A professional who has not been properly trained in perinatal mood and anxiety disorders may confuse postpartum-OCD with postpartum psychosis. Therefore, many moms experiencing intrusive thoughts are afraid to be honest with family, friends or providers. The key differentiating factor is that a mom with postpartum-OCD experiences thoughts that are ego-dystonic or thoughts and/or impulses that are distressing and inconsistent with the person she identifies herself to be.
WHAT IS POSTPARTUM PTSD?
Several events can contribute to a mom experiencing postpartum PTSD. These may include prolapsed cord, an unplanned c-section, alternative means to deliver the baby, feelings of powerlessness or lack of support during delivery or a baby who needs to spend time in the NICU. Symptoms of postpartum PTSD may include, but are not limited to the following:
- Avoidance of stimuli associated with the perceived traumatic event
- Difficulty sleeping
- Anxiety and/or panic attacks
We want to stress that trauma is subjective. Your labor, delivery or postpartum period may not be deemed traumatic from a medical perspective. However, if you are experiencing symptoms of postpartum-PTSD, know that your feelings are valid and you deserve to be taken seriously. Please reach out to a provider you can trust.
WHAT IS POSTPARTUM PSYCHOSIS?
Postpartum psychosis is a rare but extremely serious condition that requires immediate medical attention. Approximately 1 or 2 out of 1,000 moms will experience postpartum psychosis. Hyperbolic media depictions have greatly contributed to the inaccurate assumptions about the disorder. While you may have been lead to believe that all moms experiencing postpartum psychosis harm themselves or their children, the reality is that 5% of moms with postpartum psychosis commit suicide and 4% commit infanticide. Those statistics are still far too great for a condition that is treatable.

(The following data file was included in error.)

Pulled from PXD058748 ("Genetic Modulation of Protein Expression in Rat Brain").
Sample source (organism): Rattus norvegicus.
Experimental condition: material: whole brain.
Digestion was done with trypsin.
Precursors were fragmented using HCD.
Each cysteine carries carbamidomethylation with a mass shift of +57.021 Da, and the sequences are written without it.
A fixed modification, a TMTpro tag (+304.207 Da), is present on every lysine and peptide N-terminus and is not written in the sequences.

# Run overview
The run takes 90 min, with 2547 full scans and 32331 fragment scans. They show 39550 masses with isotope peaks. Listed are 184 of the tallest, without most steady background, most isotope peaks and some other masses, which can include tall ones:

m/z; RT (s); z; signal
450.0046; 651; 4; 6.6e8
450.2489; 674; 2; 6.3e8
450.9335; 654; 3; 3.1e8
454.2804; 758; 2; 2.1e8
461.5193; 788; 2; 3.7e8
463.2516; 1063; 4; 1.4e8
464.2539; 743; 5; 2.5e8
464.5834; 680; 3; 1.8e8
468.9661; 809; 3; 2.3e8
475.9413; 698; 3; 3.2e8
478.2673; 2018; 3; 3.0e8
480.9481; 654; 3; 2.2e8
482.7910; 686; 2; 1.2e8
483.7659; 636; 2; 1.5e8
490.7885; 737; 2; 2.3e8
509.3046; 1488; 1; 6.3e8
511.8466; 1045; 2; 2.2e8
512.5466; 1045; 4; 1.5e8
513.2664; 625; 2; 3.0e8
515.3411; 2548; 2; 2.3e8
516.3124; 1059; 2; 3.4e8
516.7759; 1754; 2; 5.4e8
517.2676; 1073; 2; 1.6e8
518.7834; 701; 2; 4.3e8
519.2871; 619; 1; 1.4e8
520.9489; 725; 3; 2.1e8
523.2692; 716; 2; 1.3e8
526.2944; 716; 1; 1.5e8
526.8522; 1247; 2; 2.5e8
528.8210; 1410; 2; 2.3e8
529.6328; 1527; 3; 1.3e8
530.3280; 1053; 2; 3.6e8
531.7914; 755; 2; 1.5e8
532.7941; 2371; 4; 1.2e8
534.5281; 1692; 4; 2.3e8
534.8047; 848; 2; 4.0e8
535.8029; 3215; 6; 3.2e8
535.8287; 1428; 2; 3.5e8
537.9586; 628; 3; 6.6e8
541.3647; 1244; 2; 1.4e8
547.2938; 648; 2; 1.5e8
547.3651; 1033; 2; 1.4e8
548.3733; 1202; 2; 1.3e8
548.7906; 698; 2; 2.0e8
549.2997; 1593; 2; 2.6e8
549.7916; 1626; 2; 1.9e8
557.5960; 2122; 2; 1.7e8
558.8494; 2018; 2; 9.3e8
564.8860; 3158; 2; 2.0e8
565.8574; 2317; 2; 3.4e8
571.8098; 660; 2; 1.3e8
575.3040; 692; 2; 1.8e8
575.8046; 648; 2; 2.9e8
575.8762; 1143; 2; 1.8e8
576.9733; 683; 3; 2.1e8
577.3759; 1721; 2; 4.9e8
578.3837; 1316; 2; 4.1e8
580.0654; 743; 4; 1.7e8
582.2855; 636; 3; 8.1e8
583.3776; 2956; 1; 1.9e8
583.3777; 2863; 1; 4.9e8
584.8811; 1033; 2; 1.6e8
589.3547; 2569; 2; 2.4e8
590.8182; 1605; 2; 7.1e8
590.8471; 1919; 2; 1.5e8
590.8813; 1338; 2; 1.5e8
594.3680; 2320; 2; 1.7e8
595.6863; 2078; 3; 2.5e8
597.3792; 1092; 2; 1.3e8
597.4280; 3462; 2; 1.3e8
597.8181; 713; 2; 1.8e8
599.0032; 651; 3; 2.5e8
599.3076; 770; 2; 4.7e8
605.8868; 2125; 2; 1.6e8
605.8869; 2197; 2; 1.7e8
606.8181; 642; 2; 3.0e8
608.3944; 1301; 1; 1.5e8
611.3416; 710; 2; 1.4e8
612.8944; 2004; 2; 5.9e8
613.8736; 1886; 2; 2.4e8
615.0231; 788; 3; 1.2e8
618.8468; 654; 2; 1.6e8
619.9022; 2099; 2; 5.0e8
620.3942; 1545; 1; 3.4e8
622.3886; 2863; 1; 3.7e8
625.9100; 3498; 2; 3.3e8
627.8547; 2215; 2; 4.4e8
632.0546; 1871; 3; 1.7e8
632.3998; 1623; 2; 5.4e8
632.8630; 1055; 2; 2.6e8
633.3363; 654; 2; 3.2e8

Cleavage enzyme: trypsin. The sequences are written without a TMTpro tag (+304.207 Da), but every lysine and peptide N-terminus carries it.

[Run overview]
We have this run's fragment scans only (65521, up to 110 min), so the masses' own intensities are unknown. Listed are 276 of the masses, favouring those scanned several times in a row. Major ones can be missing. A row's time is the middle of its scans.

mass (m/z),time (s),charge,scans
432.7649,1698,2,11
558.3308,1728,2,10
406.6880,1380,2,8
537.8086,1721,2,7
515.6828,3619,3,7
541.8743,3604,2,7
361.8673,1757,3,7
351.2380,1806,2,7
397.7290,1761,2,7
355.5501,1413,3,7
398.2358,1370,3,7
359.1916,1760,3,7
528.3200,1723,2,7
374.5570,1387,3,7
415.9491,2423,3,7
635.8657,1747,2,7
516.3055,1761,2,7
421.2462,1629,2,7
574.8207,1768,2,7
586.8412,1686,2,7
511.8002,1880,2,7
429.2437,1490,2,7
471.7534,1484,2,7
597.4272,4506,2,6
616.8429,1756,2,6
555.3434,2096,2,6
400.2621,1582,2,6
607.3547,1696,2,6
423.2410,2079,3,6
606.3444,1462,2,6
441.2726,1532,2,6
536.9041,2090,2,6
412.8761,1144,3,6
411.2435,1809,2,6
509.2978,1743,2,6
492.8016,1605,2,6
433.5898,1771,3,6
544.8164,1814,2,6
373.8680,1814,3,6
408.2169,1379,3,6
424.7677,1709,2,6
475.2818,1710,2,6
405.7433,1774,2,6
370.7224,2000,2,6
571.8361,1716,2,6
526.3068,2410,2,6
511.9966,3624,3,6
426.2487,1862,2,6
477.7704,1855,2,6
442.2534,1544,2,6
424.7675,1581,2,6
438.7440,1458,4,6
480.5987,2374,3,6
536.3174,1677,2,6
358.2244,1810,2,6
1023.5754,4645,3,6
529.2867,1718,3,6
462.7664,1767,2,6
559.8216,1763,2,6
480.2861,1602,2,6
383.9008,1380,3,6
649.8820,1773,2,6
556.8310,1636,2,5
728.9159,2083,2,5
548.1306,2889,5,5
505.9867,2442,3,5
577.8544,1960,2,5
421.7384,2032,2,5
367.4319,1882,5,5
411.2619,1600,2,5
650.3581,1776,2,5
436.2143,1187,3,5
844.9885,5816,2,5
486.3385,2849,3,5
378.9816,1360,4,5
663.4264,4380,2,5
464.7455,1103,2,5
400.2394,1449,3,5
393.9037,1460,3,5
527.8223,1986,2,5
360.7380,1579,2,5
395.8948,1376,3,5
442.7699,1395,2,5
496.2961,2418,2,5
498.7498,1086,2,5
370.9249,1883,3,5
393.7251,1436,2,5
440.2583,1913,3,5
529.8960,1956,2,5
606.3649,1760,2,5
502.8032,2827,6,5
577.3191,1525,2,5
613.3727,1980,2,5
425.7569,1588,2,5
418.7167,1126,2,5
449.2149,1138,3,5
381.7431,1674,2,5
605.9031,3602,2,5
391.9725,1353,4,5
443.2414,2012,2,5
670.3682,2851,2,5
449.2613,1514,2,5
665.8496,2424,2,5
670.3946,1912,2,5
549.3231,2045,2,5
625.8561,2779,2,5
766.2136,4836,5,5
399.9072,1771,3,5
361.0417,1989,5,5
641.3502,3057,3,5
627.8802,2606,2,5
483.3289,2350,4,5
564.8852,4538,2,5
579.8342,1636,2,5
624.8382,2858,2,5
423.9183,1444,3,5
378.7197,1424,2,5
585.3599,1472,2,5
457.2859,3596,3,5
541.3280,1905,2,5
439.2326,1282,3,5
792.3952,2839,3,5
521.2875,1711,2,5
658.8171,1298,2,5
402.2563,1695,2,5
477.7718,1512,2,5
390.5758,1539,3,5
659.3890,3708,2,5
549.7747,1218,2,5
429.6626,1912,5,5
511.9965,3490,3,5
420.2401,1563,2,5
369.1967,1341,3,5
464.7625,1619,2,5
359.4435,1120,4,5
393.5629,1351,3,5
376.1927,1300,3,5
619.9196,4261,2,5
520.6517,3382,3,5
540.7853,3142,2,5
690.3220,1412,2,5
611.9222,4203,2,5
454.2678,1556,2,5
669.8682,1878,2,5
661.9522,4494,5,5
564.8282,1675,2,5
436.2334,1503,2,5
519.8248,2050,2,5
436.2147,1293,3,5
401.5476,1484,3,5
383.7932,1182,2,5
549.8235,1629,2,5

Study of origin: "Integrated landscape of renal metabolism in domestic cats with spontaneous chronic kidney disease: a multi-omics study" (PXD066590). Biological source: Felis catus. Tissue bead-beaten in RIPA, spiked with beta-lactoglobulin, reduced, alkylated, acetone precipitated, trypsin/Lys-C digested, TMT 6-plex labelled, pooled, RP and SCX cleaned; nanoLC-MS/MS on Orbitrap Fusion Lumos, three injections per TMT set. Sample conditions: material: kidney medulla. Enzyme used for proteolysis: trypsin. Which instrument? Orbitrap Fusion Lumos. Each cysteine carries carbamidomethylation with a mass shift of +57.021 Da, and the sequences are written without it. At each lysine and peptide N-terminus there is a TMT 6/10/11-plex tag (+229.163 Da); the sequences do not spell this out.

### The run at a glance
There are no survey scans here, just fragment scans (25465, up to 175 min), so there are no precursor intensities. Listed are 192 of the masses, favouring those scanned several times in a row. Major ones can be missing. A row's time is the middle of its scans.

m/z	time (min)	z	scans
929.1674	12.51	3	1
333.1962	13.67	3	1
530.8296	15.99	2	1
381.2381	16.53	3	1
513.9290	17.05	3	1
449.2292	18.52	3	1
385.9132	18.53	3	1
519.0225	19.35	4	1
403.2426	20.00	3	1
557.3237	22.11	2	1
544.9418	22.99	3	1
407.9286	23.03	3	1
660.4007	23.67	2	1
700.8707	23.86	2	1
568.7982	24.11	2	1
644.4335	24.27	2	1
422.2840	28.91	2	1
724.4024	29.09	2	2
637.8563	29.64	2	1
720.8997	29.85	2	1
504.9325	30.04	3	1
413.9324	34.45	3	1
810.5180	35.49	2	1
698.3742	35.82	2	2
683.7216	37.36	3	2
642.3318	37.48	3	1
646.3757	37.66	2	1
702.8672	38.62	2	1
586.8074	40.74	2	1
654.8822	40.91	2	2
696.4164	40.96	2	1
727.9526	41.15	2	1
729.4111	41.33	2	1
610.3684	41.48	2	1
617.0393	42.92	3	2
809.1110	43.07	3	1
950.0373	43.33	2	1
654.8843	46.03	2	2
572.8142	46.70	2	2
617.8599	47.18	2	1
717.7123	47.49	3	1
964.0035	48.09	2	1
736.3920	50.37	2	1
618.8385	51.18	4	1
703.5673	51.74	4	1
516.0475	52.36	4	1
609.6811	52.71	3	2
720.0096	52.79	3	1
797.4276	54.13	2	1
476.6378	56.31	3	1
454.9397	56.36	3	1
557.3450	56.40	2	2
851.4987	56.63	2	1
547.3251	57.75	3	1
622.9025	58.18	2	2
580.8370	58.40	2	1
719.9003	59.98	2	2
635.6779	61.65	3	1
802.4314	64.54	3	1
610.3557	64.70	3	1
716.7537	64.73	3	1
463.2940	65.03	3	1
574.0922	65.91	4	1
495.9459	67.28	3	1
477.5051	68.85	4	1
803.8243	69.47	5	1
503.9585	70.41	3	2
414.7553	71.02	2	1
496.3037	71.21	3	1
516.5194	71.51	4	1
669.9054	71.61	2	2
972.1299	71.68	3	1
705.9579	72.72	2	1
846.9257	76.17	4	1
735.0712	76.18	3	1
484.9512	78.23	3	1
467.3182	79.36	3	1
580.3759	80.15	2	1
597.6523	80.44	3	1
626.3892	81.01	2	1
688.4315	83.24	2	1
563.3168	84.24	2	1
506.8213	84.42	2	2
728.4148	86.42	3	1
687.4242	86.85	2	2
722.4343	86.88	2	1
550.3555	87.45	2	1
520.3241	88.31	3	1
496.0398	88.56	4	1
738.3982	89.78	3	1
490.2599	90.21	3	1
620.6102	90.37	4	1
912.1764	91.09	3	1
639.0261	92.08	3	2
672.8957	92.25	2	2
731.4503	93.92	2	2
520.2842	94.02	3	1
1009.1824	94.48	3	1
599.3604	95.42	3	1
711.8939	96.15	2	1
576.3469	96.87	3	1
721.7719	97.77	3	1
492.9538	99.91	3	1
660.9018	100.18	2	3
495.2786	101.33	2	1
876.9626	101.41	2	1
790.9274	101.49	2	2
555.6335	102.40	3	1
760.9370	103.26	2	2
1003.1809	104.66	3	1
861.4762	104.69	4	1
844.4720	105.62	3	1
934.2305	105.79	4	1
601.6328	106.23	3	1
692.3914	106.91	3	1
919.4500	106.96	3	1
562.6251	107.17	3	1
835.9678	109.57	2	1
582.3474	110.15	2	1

A mom who is suffering from postpartum psychosis experiences a break from reality. In her psychotic state, her hallucinations, delusions and beliefs make perfect sense to her. As opposed to postpartum-OCD, a mom with postpartum psychosis experiences thoughts that are ego-systonic or thoughts that are acceptable to her sense of self.
It’s important to note that many survivors of postpartum psychosis never harm themselves or anyone else, nor do they experience delusions that give them violent commands. However, because a mom with postpartum psychosis is experiencing irrational thinking and judgement, it is imperative that she be evaluated, treated and carefully monitored by a perinatal mental health professional. Please seek immediate medical attention if you or someone you know is experiencing any of the following:
- Feeling paranoid or suspecting that others are out to get you
- Seeing and/or hearing things that no one else does
- Experiencing thoughts of harming yourself or others that you want to act on
- You are unable to sleep and have more energy than you’ve ever had before
- You are irritated by the fact that those around you don’t seem to understand you
In conclusion, the message we’d like to give regarding ALL perinatal mood and anxiety disorders is that they are temporary and treatable with the right, professional help. In no way are you at fault for the symptoms you are experiencing nor do they make you a bad person or a bad mother. Help is available and recovery is possible.
There is no one size fits all when it comes to perinatal mood and anxiety disorders. However if you find that you, or someone you know, is experiencing symptoms of a PMAD, please reach out to a healthcare provider you can trust. If local to the milwaukee area, you can contact Moms Mental Health Initiative by email at email@example.com. You may also contact us via Facebook or learn more by visiting our website, www.momsmentalhealthmke.org. You can also learn more about additional resources near you by visiting Postpartum Support International’s website at http://www.postpartum.net/ or by calling their warm-line at 800-944-4773. Finally, if you are thinking of harming yourself or your baby, get help right away by calling the National Suicide Prevention Lifeline at 800-273-8255, or dialing 911. You are not alone.
-Written by Alexis Bruce